Barra Honda National Park II 5689 Costa Rica  
Canaveral National Seashore II 9090 Florida, United States
Central Gulf Coastal Plain Biosphere Reserve 40530 United States  
Everglades and Dry Tortugas Biosphere Reserve   Florida, United States  
Fort Pulaski National Monument V 4213 Georgia, United States
Guanacaste National Park II 85819 Costa Rica  
Palo Verde National Park II 46190 Costa Rica  
Purnululu National Park II 604999 Western Australia, Australia
Santa Rosa National Park II 95780 Costa Rica
Tuabaquey - Limones Ecological Reserve II 4859 Cuba  

Predators

Anomalococcus indicus[4]
Aonidiella aurantii (California red scale)[4]
Coccus longulus (long brown scale)[4]
Dismorphia amphione[5]
Dismorphia astyocha[5]
Dysmicoccus neobrevipes (annona mealybug)[4]
Dysmicoccus texensis[4]
Eurema hecabe (Common grass yellow)[5]
Ferrisia virgata (grey mealybug)[4]
Hemiberlesia lataniae (latania scale)[4]
Neocoelostoma xerophila[4]
Nipaecoccus guazumae[4]
Notocitellus adocetus (tropical ground squirrel)[6]
Ortalis vetula (Plain Chachalaca)[5]
Planococcus minor (Pacific mealybug)[4]
Polyura athamas (Common nawab butterfly)[5]
Pseudococcus farnesianae[4]
Pseudotargionia glandulosa[4]
Situlaspis yuccae (celtis scale)[4]
Velataspis mimosarum[4]
Zenaida asiatica (White-winged Dove)[5]

Institutions (Zoos, etc.)

    Maps
Institution Infraspecies / Breed 
Kew Millennium Seed Bank Partnership
Svalbard Global Seed Vault

Range Map

Afghanistan (introduced); Andaman Is (introduced); Antigua-Barbuda (uncertain); Argentina (introduced); Australia (introduced); Bahamas (introduced); Bangladesh (introduced); Barbados (uncertain); Belize (native); Bhutan (introduced); Bolivia (native); Brazil (native); Cambodia (introduced); Cayman Is (introduced); China (introduced); Colombia (native); Comoro Is (introduced); Costa Rica (native); Cuba (introduced); Dominica (introduced); Dominican Republic (native); Ecuador (native); El Salvador (native); Ethiopia (introduced); Fiji (introduced); France (introduced); France-F.E. (introduced); French Guiana (native); Ghana (introduced); Gilbert Is (introduced); Grenada (uncertain); Guadeloupe (uncertain); Guatemala (native); Guyana (native); Haiti (native); Hawaii (introduced); Honduras (uncertain); India (introduced); Indonesia-ISO (introduced); Iran (introduced); Iraq (introduced); Israel (introduced); Italy-F.E. (introduced); Jamaica (introduced); Japan (introduced); Jawa (native); Kalimantan (native); Laos (introduced); Lebanon (introduced); Libya (introduced); Madagascar (introduced); Malaysia-ISO (introduced); Maldives (introduced); Martinique (uncertain); Mauritius (introduced); Mexico (native); Mexico(North & Central) (native); Mexico(South East) (native); Montserrat (uncertain); Mozambique (introduced); Nauru (introduced); Nepal (introduced); Netherlands Leeward Is (native); Nicaragua (native); Northern Marianas (introduced); Pakistan (introduced); Panama (native); Papua New Guinea (native); Peninsular Malaysia (native); Peru (native); Philippines (introduced); Reunion (introduced); Rodrigues (introduced); Ryukyu Is (introduced); Sabah (native); Saudi Arabia (introduced); Seychelles (introduced); Sicilia-F.E. (introduced); Singapore (introduced); Society Is (introduced); South Africa (introduced); Spain-F.E. (introduced); Sri Lanka (introduced); St Kitts-Nevis (native); St Lucia (native); St Vincent (native); Sumatera (native); Surinam (native); Syria (introduced); Taiwan (introduced); Tanzania (introduced); Thailand (introduced); Togo (introduced); Uganda (introduced); United States (native); Venezuela (native); Vietnam (introduced); Zimbabwe (introduced);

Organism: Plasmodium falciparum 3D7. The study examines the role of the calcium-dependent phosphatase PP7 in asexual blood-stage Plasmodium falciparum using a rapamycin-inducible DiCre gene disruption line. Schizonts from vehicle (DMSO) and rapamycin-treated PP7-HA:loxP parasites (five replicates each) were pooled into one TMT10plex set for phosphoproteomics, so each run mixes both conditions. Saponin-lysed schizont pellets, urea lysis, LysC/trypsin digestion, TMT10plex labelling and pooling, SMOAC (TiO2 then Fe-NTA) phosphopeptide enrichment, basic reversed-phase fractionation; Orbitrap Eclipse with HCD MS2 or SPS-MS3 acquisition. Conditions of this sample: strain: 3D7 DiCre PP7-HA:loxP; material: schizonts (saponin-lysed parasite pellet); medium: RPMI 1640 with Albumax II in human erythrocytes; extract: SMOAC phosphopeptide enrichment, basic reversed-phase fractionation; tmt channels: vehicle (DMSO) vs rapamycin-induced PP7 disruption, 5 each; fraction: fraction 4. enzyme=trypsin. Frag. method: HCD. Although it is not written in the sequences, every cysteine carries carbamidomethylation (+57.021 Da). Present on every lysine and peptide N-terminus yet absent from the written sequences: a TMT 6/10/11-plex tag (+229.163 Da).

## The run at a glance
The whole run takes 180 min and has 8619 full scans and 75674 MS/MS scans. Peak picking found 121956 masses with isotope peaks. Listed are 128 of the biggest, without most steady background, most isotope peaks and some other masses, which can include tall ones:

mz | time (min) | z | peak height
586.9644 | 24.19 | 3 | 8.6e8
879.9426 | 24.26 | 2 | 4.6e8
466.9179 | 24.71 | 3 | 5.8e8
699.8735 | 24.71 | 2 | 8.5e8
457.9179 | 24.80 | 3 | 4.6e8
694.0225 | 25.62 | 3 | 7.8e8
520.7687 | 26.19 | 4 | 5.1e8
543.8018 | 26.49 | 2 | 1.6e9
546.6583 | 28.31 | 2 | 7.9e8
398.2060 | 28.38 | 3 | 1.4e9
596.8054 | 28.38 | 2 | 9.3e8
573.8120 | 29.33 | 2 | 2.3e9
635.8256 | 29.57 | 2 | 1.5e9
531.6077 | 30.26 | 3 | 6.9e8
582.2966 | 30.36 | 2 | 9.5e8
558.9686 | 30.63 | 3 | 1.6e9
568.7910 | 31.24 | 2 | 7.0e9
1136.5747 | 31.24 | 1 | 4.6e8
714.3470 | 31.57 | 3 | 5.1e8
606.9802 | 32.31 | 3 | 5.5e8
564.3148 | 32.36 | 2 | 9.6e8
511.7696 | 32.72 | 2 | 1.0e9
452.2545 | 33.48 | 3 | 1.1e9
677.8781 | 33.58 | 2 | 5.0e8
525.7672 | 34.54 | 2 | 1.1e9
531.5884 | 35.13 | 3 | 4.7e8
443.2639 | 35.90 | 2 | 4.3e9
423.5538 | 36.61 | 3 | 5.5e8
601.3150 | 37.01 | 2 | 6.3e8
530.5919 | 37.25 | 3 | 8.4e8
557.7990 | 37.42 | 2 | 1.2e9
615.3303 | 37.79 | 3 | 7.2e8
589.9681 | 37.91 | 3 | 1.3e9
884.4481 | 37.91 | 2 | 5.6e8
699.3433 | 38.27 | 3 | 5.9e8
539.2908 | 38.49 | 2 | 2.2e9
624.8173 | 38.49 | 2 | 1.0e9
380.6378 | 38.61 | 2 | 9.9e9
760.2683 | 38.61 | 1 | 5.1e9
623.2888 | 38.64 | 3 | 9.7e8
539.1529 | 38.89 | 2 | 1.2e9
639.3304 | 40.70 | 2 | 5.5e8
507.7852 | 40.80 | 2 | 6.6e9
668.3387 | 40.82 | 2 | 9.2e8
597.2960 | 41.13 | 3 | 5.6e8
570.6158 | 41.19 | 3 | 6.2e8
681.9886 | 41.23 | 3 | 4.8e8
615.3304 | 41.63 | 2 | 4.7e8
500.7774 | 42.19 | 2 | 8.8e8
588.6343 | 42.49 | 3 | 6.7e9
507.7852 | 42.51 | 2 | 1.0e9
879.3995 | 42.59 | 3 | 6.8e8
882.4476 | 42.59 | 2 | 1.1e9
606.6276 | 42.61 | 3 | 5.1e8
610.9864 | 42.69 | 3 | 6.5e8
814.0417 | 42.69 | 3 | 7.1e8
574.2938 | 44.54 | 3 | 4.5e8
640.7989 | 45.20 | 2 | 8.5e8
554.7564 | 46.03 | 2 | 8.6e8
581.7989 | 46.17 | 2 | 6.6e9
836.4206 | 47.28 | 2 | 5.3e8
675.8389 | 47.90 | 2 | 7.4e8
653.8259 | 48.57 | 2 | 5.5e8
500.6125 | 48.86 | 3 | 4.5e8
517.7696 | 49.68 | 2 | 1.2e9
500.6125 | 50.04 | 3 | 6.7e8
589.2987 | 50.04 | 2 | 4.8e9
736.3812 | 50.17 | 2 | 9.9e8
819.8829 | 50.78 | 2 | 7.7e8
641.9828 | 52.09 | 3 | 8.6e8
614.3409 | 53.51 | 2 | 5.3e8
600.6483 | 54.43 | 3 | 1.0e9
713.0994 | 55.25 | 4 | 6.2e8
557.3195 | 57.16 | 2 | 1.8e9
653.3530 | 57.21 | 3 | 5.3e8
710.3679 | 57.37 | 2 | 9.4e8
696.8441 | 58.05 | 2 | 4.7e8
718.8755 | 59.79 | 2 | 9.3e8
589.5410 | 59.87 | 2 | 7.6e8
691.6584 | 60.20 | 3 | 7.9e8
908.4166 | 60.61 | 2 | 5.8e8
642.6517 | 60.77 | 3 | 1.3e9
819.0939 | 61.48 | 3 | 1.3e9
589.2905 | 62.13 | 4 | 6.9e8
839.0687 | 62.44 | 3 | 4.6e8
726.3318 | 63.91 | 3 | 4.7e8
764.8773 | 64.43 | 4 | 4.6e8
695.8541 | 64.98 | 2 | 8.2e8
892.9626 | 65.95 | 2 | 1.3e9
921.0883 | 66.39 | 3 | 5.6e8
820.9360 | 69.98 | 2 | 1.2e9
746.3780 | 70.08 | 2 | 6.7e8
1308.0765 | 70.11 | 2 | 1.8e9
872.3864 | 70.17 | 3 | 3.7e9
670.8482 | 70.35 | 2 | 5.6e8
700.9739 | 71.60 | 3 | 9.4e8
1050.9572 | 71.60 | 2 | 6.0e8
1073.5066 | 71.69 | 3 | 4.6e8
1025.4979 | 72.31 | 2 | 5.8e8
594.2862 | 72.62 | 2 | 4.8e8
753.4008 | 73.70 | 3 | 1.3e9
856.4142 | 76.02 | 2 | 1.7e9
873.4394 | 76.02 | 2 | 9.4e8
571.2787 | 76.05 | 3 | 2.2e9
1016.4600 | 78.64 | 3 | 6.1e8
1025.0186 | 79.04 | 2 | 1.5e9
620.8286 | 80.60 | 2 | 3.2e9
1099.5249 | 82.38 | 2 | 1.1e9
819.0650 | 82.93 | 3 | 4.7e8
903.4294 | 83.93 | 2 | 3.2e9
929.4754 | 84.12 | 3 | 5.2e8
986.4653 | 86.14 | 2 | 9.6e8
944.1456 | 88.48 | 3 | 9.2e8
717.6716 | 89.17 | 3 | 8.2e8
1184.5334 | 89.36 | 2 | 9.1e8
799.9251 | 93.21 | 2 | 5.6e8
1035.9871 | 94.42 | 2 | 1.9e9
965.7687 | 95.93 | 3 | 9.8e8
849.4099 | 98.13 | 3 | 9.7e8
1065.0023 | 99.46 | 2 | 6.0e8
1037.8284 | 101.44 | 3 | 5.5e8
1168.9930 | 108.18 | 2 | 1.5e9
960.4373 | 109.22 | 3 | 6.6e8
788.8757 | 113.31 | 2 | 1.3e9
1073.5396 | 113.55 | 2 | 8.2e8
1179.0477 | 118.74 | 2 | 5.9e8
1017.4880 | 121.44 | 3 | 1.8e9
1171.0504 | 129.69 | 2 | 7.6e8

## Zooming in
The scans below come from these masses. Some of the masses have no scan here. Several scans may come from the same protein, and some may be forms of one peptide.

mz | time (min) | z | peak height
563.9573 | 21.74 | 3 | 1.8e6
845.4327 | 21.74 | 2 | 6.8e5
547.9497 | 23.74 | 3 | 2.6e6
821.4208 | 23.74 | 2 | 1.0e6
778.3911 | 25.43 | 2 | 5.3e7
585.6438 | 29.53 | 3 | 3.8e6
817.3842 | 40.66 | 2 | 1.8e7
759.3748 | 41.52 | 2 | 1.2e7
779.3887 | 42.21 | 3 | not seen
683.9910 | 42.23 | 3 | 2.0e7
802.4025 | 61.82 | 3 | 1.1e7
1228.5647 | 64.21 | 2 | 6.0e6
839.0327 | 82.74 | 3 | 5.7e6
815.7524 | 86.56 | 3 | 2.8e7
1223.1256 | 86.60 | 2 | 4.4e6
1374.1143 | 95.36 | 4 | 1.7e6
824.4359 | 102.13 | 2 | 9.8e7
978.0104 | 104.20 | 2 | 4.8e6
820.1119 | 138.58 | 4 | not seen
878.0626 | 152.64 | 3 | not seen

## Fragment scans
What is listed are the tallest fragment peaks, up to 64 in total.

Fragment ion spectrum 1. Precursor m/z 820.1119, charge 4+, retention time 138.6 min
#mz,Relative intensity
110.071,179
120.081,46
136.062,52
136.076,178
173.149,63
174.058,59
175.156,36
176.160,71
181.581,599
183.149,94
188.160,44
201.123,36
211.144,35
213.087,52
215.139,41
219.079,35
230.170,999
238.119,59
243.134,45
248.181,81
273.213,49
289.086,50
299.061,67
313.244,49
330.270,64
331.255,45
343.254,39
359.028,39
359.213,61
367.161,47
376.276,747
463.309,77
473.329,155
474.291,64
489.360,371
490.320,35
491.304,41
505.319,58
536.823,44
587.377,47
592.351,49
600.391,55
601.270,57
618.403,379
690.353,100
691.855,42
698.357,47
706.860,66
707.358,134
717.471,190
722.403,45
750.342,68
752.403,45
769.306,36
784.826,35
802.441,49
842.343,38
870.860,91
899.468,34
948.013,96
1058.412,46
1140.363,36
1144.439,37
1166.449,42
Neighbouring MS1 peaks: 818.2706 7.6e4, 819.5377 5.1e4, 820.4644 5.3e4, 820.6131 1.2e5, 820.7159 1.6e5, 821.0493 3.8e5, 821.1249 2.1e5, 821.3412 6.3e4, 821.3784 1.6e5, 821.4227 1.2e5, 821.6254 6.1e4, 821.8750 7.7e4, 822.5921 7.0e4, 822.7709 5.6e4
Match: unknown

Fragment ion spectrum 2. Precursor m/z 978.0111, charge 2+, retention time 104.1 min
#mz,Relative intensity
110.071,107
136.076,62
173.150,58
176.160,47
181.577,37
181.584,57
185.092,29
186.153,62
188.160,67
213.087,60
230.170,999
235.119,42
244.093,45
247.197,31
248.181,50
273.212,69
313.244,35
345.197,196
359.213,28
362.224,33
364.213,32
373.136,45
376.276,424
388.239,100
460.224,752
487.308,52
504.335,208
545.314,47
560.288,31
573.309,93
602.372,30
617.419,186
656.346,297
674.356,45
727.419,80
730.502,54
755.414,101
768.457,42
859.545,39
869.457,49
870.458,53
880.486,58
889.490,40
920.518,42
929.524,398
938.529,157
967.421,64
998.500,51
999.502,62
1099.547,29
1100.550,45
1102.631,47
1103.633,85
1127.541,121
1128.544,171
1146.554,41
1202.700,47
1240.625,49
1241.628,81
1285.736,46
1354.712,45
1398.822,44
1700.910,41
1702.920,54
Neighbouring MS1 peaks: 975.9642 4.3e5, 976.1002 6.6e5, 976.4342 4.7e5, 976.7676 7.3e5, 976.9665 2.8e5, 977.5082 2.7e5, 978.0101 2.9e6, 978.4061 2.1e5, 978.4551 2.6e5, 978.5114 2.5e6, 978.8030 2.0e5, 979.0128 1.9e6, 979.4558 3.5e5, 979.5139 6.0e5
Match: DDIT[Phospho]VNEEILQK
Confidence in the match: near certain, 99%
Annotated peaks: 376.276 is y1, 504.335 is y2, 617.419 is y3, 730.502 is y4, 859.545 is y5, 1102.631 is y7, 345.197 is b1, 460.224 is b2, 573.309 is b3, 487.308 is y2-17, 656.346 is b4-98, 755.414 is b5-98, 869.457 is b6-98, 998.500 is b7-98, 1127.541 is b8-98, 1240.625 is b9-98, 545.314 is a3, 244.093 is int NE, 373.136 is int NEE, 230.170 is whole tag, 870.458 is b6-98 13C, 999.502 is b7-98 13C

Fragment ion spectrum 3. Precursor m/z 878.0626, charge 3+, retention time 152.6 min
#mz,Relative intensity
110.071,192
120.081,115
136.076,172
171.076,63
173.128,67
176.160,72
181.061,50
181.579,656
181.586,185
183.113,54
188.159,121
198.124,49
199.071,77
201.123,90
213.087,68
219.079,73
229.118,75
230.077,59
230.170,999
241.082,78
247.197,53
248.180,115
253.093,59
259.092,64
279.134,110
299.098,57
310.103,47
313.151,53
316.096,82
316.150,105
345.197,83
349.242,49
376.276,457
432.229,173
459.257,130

Photos

Citations

Attributes / relations provided by 1Derived from Allergy-Free Gardening OPALS™, Thomas Leo Ogren (2000) 2Plants For A Future licensed under a Creative Commons License 3USDA Plants Database, U. S. Department of Agriculture 4Ben-Dov, Y., Miller, D.R. & Gibson, G.A.P. ScaleNet 4 November 2009 5Jorrit H. Poelen, James D. Simons and Chris J. Mungall. (2014). Global Biotic Interactions: An open infrastructure to share and analyze species-interaction datasets. Ecological Informatics. 6Spermophilus adocetus, Troy L. Best, MAMMALIAN SPECIES No. 504, pp. 1-4 (1995)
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Abstract provided by DBpedia licensed under a Creative Commons License
Weather provided by NOAA METAR Data Access